What is the appropriate sanction for breaching the prohibition on betting on football matches, and what effect will mitigating factors have on the sanction?

Background

Joey Barton has experienced a full and well publicised career at a number of clubs including Manchester City, Newcastle United, QPR, Marseille, Burnley and Rangers. This latest indiscretion involves a misconduct charge brought by the FA.

In 2016, Barton was charged with misconduct for breaching rules prohibiting betting on football matches. Whilst there is no suggestion that Barton was engaged in match fixing, he placed 42 bets on 20 matches involving teams he was registered in, including two matches in which he played. Of those 42 bets, 15 were bets that his team would lose (although note that Barton did not play in matches involving those 15 bets).

The FA Rules

Which rules apply?

Under Part E of the FA Rules, it is prohibited to bet on football matches (Rule E8). Each bet placed is deemed to be a separate breach of the rules. During the 2005 to 2008 seasons the FA Rules prohibited participants from betting on the result, progress, or conduct of a match or competition in which they participated or had influence. In 2009 this extended to "participated in that season" and by 2014 the FA Rules covered total prohibition from football related betting all over the world.

The Football Regulatory Authority (the FRA) established guidelines in 2011 (the 2011 Guidelines) to assist the Commission in deciding which rules should apply. Those guidelines developed over the 10 year period in question, and the current version has been in place since the 2014/2015 season (the Current Guidelines). There was a debate over which iteration of the guidelines ought to apply to determine the sanction for Barton's misconduct (the misconduct itself was accepted by all parties).

Barton submitted that bets placed before the start of the 2011/2012 season were not covered by the 2011 Guidelines, which ought not to be applied retrospectively. The FA argued that the correct approach is to analyse the whole misconduct using the Current Guidelines. This was supported by reference to various Court of Appeal precedents.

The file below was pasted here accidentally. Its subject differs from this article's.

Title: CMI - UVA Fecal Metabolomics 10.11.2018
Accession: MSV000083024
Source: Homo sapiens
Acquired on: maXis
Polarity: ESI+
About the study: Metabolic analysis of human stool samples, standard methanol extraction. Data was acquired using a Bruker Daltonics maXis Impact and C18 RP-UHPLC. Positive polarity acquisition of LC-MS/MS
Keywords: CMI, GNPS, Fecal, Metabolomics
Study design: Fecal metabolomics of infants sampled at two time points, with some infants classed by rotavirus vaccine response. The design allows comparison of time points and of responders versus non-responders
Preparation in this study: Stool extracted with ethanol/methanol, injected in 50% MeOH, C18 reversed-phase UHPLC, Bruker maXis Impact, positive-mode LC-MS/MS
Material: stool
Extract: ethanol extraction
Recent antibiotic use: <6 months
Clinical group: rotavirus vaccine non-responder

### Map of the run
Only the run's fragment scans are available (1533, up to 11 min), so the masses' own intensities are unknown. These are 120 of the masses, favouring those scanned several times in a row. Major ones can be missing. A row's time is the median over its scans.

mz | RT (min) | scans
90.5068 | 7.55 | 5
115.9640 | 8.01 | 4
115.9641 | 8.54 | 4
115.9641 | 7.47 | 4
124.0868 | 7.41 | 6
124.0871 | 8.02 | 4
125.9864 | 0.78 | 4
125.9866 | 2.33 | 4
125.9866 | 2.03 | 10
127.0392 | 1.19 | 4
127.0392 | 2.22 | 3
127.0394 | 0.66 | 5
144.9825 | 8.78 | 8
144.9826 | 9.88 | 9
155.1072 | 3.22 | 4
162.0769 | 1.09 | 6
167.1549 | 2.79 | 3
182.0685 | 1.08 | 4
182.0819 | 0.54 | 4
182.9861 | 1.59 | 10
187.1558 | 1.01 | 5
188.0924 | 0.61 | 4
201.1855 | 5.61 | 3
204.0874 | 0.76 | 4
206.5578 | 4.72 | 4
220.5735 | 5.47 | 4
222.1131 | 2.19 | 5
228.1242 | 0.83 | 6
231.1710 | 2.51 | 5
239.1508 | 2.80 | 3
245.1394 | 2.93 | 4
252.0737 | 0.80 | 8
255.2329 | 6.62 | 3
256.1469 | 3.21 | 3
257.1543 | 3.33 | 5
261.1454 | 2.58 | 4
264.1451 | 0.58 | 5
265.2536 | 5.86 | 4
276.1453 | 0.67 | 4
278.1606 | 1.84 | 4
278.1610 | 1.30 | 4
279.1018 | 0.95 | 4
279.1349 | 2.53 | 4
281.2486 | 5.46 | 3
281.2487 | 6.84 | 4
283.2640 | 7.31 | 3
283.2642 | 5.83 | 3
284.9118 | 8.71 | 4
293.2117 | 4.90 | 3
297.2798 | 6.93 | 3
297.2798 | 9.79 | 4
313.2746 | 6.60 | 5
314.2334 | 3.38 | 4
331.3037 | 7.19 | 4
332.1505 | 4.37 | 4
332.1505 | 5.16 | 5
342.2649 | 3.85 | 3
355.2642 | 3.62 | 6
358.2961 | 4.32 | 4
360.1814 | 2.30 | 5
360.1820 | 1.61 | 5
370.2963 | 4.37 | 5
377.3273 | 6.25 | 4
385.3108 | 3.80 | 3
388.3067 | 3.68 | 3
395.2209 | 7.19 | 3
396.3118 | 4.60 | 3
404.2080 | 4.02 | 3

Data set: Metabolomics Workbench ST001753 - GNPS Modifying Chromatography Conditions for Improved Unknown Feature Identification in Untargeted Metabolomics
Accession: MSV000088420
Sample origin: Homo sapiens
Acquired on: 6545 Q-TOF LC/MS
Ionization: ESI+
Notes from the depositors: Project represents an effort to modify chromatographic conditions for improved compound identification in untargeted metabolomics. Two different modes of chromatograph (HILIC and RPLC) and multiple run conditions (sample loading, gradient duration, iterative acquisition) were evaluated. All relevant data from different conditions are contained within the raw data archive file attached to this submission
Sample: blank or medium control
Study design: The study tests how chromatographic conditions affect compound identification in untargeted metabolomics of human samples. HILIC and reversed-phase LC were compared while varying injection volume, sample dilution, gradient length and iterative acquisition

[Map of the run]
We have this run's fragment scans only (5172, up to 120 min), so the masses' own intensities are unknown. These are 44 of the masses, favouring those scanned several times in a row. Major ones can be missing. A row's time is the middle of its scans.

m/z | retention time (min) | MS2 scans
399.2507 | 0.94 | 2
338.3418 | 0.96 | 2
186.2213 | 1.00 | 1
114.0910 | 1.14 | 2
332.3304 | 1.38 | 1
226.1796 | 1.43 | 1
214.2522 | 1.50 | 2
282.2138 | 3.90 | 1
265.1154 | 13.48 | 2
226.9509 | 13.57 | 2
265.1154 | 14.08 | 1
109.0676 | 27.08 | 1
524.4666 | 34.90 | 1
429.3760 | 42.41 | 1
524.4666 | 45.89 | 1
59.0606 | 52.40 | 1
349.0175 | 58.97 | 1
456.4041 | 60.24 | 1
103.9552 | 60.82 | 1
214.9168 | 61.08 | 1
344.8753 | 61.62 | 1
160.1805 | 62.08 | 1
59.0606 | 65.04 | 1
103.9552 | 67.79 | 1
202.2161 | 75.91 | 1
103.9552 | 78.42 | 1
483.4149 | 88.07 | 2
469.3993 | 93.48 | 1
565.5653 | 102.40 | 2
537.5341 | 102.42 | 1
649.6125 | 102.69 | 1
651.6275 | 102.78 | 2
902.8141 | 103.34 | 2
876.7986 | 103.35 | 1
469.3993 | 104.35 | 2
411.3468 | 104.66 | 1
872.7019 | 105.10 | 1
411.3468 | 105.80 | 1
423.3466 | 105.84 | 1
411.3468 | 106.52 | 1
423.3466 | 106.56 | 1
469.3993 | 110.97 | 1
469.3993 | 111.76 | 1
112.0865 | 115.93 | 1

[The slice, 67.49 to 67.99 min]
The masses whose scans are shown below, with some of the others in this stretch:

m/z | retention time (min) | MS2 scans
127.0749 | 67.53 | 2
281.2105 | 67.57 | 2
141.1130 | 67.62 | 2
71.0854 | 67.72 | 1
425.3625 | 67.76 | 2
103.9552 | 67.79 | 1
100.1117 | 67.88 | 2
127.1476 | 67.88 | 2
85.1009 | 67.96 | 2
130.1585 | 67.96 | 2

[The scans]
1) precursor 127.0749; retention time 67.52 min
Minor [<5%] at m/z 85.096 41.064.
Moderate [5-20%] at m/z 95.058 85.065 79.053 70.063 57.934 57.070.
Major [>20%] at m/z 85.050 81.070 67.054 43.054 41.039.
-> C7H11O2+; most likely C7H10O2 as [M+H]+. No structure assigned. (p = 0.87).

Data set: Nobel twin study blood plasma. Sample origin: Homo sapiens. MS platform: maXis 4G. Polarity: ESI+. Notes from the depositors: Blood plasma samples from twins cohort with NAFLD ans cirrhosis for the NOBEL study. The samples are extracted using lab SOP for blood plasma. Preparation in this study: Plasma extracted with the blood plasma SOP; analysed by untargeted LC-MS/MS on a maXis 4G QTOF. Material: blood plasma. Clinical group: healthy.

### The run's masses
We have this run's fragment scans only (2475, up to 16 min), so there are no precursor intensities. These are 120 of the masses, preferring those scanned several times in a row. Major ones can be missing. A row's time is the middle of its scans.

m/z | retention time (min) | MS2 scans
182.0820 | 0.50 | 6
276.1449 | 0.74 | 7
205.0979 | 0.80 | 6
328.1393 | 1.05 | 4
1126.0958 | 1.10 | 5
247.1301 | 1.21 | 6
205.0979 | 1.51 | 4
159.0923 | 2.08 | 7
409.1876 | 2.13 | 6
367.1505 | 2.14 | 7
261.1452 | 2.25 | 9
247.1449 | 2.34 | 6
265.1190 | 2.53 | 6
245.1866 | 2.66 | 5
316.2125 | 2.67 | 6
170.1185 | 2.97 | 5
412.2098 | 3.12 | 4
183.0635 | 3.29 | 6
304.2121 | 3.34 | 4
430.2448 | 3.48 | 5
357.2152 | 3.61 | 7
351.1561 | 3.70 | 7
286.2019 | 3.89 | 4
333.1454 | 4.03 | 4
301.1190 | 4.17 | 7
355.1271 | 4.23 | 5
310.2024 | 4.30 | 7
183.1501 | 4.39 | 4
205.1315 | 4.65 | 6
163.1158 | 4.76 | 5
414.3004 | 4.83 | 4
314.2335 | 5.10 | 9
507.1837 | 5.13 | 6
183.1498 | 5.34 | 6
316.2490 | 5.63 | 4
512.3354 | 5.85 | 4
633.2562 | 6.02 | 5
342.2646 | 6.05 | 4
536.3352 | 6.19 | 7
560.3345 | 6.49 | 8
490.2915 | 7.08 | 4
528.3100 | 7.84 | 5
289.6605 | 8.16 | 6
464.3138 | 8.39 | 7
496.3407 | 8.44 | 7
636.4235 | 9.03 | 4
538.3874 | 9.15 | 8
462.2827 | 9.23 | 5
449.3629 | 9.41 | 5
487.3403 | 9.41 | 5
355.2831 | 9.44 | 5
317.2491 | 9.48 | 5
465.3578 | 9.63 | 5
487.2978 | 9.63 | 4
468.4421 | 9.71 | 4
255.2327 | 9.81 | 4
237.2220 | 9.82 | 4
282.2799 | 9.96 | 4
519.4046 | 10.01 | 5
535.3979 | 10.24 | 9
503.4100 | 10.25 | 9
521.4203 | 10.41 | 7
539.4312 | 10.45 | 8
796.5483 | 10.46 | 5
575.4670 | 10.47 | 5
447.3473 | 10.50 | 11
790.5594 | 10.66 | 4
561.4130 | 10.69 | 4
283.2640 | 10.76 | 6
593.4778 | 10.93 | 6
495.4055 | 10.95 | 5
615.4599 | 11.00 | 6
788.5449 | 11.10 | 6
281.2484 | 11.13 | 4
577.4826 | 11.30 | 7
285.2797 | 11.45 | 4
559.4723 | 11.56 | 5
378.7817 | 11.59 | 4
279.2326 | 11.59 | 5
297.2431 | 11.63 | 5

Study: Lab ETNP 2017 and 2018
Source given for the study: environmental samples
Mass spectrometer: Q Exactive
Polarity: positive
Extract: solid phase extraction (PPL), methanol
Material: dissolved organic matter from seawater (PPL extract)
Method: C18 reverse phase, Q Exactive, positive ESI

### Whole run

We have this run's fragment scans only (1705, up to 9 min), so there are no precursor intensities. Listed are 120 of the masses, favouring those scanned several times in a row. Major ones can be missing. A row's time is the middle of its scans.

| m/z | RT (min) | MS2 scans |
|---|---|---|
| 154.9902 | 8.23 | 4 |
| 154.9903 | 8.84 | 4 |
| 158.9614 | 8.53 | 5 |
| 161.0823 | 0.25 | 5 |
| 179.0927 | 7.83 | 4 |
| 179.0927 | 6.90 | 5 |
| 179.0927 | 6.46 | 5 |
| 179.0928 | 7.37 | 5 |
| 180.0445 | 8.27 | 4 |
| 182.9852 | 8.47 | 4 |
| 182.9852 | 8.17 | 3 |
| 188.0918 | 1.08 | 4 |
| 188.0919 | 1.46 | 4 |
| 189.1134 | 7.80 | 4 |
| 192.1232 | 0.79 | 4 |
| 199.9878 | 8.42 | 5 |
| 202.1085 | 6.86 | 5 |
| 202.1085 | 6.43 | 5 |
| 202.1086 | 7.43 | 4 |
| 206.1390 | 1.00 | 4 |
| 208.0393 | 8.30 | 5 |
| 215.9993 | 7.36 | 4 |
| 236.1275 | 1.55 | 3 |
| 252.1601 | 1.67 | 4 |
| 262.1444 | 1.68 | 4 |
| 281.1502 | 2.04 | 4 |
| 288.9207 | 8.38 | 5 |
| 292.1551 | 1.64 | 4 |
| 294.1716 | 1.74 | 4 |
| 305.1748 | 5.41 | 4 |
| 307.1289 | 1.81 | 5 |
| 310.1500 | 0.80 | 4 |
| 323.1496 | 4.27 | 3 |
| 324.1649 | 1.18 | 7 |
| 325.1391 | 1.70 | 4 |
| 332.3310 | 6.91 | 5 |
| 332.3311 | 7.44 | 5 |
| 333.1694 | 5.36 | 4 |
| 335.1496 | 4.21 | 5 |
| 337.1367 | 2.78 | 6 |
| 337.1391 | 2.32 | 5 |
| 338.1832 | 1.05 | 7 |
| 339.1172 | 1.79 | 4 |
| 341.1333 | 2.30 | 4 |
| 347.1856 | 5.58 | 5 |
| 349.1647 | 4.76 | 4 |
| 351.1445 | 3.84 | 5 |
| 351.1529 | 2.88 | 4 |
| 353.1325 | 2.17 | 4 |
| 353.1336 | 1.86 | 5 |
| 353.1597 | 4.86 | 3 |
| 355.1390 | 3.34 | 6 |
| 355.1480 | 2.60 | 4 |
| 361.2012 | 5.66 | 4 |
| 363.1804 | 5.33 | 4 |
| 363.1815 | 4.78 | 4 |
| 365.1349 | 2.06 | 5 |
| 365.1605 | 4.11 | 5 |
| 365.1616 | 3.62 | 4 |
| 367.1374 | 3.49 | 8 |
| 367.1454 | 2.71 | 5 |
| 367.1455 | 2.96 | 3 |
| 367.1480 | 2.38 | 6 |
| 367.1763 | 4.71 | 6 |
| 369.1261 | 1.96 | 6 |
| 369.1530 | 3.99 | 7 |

Barton's awareness of the FA Rules

During the hearing, Barton openly admitted that he knew betting on matches was against the FA Rules, but didn’t realise the extent of the FA Rules.

“…. I didn't know it was everywhere in the world….. But I knew it was forbidden for me to bet on my own league and….if we had played in the FA cup….

In 2012, Barton was sent a letter from the FA highlighting the FA Rules after tweets from his Twitter page which were deemed to be betting tips were brought to the FA's attention.

Barton openly admitted that he placed at least some of the bets despite knowing that he was breaching the FA Rules. Barton also accepted that he had a professional responsibility to understand the detail of the FA Rules and that he took no adequate steps to do so (and in fact continued to bet in breach of the FA Rules).

The Decision

It was decided that the fair and reasonable way to sanction Barton would be to consider the aggravating and mitigating factors and impose a single global sanction to reflect all of the 1,260 individual cases of misconduct.

The aggravating and serious factors included:

  • the 15 bets Barton placed on his own team to lose;
  • the total number of bets; and
  • the letter Barton received in 2012 when he was directly warned about his gambling.

The mitigating factors submitted in response included:

  • the fact that Barton had proven that he was addicted to gambling;

  • there were no suspicious bets or large returns from his bets (actually Barton lost £16,708.29;

  • Barton never concealed his identity when placing the bets;

  • Barton entered into a guilty plea early on, and he made significant admissions during interviews expressing remorse throughout; and

  • Barton offered to provide help and advice to other players who may be dealing with addiction.

The Commission ultimately relied on the fact that Barton has enjoyed a full career but has been found to have been breaching the betting rules for a substantial part of that career. After balancing the aggravating and mitigating factors, the decision was to ban Barton from all football and football activities for 18 months with immediate effect, impose a £30,000 fine, and order Barton to pay the costs of the hearing.

Why is this important?

The case raises the question of what mechanisms sports organisations (including clubs) can put in place to protect the welfare of their players, and their business. Sport is not exempt from the expansion of gambling and gaming in modern society. As an issue, gambling addiction is just one of the many challenges facing players in football today (and athletes in sport more generally) – we have recently seen a much needed increase in awareness of the mental health challenges individuals face across society, including sport.

Aside from the clear social responsibility of sports organisations to help protect players, the business case to do so is clear. Barton has been banned towards the end of his career. However, if a young superstar with high commercial value and on £200,000 a week is banned for a significant period of time for breaching gambling regulations, the ramifications for losing a major playing and commercial asset are obvious.